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NEW YORK (TheStreet) -- I've been critical of broad-based exchange traded funds such as the iShares MSCI EAFE Index Fund (EFA) - Get iShares MSCI EAFE ETF Report for years. The reason is they mostly hold European companies that resemble those in the U.S. and forgo more vibrant economies.

Now there's a new fund, the

GlobalX FTSE Nordic 30 ETF

(GXF) - Get Glbl X FTSE Nrdc Reg ETF Report

, that helps fill the gap. The Nordic area -- Sweden, Norway, Finland and Denmark -- is smaller than the big European Monetary Union countries of France, Germany and Spain, has fewer moving parts and uses its own currencies (except for Finland).

The Nordic 30 owns the largest 30 stocks from the four Nordic countries, measured by adjusted free float. Sweden has the largest market of the four, so the fund allocates 46% to that country, 20% to Denmark, 17% to Norway and 17% to Finland. Financial shares account for 28%, industrials 16% and technology 15%. Swedish bank

Nordea

(NDBAY)

is the biggest position at just under 10% of the fund. Some other large holdings are

Novo Nordisk

(NVO) - Get Novo Nordisk A/S Report

, at 8.2% of the fund;

Nokia

(NOK) - Get Nokia Oyj Report

, 7.3%;

Ericsson

TheStreet Recommends

(ERIC) - Get Telefonaktiebolaget LM Ericsson Report

, 7.2%; and

Statoil

(STO)

, 7%.

A weighting of 10% or more in one stock is a risk factor. Nordea was down 60% at its worst. Still, the

Financial Sector Select SPDR

(XLF) - Get Financial Select Sector SPDR Fund Report

dropped more than 80%. Sweden had its big banking crisis almost 20 years ago and, thus, the country's banks didn't take on as much risk as their U.S. peers.

The Nordic 30 ETF provides access to stocks that aren't in broad-based or regional funds. The largest Nordic stock in the popular iShares MSCI EAFE Index Fund is Nokia, with a 0.5% weight. The entire Nordic region comprises only 5.3% of the EAFE fund, which is heavy on Japan, the U.K., France and Germany -- all relatively bad places to invest in. Even in the Europe-centric

WisdomTree Europe Total Dividend Fund

(DEB)

, the Nordics account for only 8.1%.

The simplicity of Nordic markets has contributed to their outperformance. According to data compiled by IndexUniverse.com, the methodology that underlies the Nordic 30 ETF has averaged an annualized return of negative 2% versus negative 6.2% for the S&P 500. It also outperformed the EAFE Index fund, which has dropped 5.6% over three years, according to ETFConnect. The five-year numbers show the Nordic 30 up 9.2% on an annualized basis, S&P 500 down 0.1% and the EAFE Index fund up 4.7%.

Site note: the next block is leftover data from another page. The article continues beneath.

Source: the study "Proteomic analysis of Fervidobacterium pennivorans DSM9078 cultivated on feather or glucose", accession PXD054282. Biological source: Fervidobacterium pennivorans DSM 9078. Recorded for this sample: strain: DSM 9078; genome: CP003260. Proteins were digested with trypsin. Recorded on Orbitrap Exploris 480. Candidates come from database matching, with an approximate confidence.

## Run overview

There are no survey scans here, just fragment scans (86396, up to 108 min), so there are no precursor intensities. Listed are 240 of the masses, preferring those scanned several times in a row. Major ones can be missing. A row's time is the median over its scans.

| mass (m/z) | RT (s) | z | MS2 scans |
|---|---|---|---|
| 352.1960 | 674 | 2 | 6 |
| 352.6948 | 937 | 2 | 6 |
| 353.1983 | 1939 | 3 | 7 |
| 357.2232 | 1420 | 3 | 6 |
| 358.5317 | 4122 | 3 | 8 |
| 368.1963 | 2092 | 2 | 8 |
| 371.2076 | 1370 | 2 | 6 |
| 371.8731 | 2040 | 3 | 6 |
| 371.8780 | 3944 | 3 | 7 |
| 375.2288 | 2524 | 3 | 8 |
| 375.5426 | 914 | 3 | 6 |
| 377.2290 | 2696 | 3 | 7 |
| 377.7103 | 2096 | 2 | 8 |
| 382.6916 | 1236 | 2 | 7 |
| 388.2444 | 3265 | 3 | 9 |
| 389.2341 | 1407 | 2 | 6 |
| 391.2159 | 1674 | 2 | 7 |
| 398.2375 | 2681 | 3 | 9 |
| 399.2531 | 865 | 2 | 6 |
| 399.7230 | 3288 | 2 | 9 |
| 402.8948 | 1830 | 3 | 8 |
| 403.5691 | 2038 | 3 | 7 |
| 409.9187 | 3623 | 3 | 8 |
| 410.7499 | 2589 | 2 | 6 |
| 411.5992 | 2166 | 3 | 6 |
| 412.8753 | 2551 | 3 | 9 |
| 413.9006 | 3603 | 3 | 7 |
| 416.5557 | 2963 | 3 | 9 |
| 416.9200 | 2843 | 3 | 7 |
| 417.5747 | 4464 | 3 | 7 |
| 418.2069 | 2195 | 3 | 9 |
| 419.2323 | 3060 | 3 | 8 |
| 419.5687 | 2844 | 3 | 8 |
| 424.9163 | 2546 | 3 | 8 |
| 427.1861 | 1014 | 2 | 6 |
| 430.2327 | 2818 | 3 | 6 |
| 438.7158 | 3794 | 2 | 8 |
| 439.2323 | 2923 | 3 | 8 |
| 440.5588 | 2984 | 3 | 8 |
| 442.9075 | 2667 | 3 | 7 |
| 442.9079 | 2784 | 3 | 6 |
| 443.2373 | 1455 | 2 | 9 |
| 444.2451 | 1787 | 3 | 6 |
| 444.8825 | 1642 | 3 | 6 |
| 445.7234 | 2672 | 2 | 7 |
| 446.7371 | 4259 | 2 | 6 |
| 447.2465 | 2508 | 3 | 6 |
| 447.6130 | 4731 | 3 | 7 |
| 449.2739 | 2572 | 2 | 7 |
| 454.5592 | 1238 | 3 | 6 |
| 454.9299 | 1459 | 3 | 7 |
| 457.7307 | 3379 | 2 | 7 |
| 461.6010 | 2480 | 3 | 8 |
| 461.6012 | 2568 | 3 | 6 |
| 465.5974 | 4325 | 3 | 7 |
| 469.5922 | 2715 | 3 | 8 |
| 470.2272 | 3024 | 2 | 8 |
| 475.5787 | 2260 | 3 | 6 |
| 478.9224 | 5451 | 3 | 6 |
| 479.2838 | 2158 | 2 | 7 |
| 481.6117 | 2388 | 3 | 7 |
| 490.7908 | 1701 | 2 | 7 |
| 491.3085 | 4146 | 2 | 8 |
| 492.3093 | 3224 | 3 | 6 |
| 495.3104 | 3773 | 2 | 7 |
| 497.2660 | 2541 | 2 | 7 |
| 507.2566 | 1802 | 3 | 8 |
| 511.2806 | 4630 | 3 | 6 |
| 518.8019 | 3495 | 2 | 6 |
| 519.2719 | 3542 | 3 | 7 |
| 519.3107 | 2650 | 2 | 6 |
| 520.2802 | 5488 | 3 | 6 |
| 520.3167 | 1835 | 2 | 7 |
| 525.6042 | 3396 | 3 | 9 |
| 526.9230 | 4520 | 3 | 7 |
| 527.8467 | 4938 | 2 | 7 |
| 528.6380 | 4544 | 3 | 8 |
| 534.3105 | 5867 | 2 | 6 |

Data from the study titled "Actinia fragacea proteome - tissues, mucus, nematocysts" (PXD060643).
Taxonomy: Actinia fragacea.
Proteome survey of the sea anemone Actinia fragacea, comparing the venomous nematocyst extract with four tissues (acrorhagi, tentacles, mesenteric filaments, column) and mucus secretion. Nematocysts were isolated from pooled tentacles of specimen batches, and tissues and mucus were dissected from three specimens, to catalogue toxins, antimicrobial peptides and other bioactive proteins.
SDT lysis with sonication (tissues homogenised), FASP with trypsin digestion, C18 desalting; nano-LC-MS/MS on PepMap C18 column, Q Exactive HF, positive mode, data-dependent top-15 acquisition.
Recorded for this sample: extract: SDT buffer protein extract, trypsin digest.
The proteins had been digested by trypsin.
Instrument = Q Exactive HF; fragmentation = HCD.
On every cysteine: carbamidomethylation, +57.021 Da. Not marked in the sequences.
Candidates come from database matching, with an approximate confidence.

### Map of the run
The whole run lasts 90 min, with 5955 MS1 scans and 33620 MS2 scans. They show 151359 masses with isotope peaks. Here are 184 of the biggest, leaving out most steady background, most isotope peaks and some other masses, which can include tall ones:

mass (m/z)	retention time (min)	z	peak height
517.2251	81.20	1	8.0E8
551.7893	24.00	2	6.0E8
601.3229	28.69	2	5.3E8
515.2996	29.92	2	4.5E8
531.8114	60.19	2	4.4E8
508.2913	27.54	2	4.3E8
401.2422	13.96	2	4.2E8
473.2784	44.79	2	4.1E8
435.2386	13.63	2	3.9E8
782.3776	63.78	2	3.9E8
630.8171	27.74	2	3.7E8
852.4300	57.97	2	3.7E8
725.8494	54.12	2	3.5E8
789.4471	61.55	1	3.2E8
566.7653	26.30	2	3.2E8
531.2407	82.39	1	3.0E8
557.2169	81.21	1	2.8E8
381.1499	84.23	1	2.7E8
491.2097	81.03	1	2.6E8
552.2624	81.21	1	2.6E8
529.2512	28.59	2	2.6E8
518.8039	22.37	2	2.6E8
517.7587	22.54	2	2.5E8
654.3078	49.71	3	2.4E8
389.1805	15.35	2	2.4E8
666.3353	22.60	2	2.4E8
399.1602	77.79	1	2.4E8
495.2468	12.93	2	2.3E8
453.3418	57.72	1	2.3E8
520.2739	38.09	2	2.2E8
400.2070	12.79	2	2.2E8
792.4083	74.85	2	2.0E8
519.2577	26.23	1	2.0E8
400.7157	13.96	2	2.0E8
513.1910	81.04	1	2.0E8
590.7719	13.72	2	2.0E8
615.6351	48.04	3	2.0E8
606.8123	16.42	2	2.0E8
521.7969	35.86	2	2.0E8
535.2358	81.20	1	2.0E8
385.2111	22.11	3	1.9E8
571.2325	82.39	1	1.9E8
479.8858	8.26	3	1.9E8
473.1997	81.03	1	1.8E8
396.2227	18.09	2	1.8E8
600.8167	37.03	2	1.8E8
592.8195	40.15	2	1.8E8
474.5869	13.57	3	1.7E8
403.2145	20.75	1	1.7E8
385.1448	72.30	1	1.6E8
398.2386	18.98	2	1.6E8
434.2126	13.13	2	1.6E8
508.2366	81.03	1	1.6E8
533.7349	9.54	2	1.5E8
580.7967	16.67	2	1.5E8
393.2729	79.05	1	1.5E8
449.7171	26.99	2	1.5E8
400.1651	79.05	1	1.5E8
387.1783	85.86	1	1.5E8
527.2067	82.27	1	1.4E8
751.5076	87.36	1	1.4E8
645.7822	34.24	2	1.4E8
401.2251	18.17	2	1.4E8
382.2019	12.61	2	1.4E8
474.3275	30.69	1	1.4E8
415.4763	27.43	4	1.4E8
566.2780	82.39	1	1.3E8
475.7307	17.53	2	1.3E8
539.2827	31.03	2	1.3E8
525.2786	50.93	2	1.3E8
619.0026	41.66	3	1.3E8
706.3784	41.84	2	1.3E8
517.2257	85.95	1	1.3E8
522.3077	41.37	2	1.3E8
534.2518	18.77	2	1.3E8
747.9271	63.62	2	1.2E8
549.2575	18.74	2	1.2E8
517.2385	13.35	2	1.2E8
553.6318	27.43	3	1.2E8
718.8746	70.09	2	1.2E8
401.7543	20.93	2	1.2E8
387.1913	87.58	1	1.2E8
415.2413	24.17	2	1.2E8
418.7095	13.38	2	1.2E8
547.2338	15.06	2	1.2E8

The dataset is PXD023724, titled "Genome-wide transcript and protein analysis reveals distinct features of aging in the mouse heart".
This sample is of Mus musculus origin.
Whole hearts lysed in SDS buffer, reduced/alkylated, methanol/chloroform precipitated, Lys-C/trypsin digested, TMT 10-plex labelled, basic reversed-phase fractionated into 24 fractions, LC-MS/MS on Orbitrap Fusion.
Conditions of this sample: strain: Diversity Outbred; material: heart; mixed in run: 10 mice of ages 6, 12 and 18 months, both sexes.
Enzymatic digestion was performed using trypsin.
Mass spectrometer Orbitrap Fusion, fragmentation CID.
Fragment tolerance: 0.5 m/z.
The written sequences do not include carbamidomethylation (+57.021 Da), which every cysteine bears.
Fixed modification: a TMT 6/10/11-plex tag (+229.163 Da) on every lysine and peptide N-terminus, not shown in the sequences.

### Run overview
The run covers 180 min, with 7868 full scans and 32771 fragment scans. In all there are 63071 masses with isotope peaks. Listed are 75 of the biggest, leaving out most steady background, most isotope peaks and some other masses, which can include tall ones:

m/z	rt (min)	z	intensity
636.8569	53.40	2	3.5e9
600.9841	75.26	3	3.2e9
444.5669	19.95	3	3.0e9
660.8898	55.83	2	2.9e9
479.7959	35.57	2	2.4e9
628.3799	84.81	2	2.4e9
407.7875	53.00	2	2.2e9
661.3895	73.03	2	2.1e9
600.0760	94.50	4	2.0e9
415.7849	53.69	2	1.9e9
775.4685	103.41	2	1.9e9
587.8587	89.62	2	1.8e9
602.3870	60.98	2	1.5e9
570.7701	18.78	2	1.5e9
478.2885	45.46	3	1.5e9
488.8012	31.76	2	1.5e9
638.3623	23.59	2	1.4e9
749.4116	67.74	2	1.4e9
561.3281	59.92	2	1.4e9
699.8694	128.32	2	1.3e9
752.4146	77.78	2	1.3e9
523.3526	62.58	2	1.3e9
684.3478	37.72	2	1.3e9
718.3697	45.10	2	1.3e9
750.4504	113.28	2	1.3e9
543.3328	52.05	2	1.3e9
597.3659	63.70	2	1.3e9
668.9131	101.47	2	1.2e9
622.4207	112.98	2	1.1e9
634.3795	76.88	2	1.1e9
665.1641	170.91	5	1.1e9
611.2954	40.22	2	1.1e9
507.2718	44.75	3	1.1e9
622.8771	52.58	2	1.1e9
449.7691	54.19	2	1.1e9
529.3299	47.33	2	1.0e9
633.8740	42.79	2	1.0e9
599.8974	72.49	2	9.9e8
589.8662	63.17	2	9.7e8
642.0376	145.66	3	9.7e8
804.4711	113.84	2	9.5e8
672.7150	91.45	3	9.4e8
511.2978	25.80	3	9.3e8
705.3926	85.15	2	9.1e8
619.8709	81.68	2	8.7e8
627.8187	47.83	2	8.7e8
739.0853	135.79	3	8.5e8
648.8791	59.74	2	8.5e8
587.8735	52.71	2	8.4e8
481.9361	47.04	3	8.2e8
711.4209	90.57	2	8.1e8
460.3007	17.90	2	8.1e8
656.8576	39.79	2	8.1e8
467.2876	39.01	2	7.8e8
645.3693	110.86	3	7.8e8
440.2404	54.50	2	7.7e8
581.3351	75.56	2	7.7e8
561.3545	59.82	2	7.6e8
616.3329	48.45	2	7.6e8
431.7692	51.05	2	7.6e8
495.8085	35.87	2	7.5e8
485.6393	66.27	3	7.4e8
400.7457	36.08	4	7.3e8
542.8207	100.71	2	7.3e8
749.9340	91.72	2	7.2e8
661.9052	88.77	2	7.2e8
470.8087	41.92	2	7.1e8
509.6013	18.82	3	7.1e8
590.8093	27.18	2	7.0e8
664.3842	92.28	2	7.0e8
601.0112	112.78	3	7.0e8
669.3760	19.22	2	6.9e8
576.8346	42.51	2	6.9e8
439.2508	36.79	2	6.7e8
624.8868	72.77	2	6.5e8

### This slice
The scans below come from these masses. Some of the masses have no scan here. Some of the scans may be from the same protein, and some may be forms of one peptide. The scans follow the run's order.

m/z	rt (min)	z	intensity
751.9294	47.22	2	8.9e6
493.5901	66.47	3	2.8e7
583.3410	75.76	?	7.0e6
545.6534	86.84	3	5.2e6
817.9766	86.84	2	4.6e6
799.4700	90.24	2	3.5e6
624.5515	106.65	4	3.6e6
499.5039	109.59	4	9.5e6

The Nordic ETF could be a tool for foreign developed markets. The EAFE Index fund will continue to be an inferior way to access international markets. Developed markets that I most want to own are the Nordics, Australia and Canada. (Israel has a lot going for it but some index providers still think of it as an emerging market.)

An investor looking to target 30% in foreign developed markets could allocate 15% to the Nordic 30, 8% to

iShares MSCI Australia Index Fund

(EWA) - Get iShares MSCI Australia ETF Report

and 7% to

iShares MSCI Canada Index Fund

(EWC) - Get iShares MSCI Canada ETF Report

. Each country weight is modest at less than 10%. The big caveat is the weighting to financial stocks. As mentioned above, the Nordic 30 is 28% financials, compared with 41% for iShares Australia and 31% for iShares Canada. This would require underweighting financials in the domestic portion of the portfolio, which, given the fundamental state of the industry domestically, should be easy to do.

At the time of publication, EWA was a client and personal holding.

Roger Nusbaum is a portfolio manager with Your Source Financial of Phoenix, and the author of Random Roger's Big Picture Blog. Under no circumstances does the information in this column represent a recommendation to buy or sell stocks. Nusbaum appreciates your feedback;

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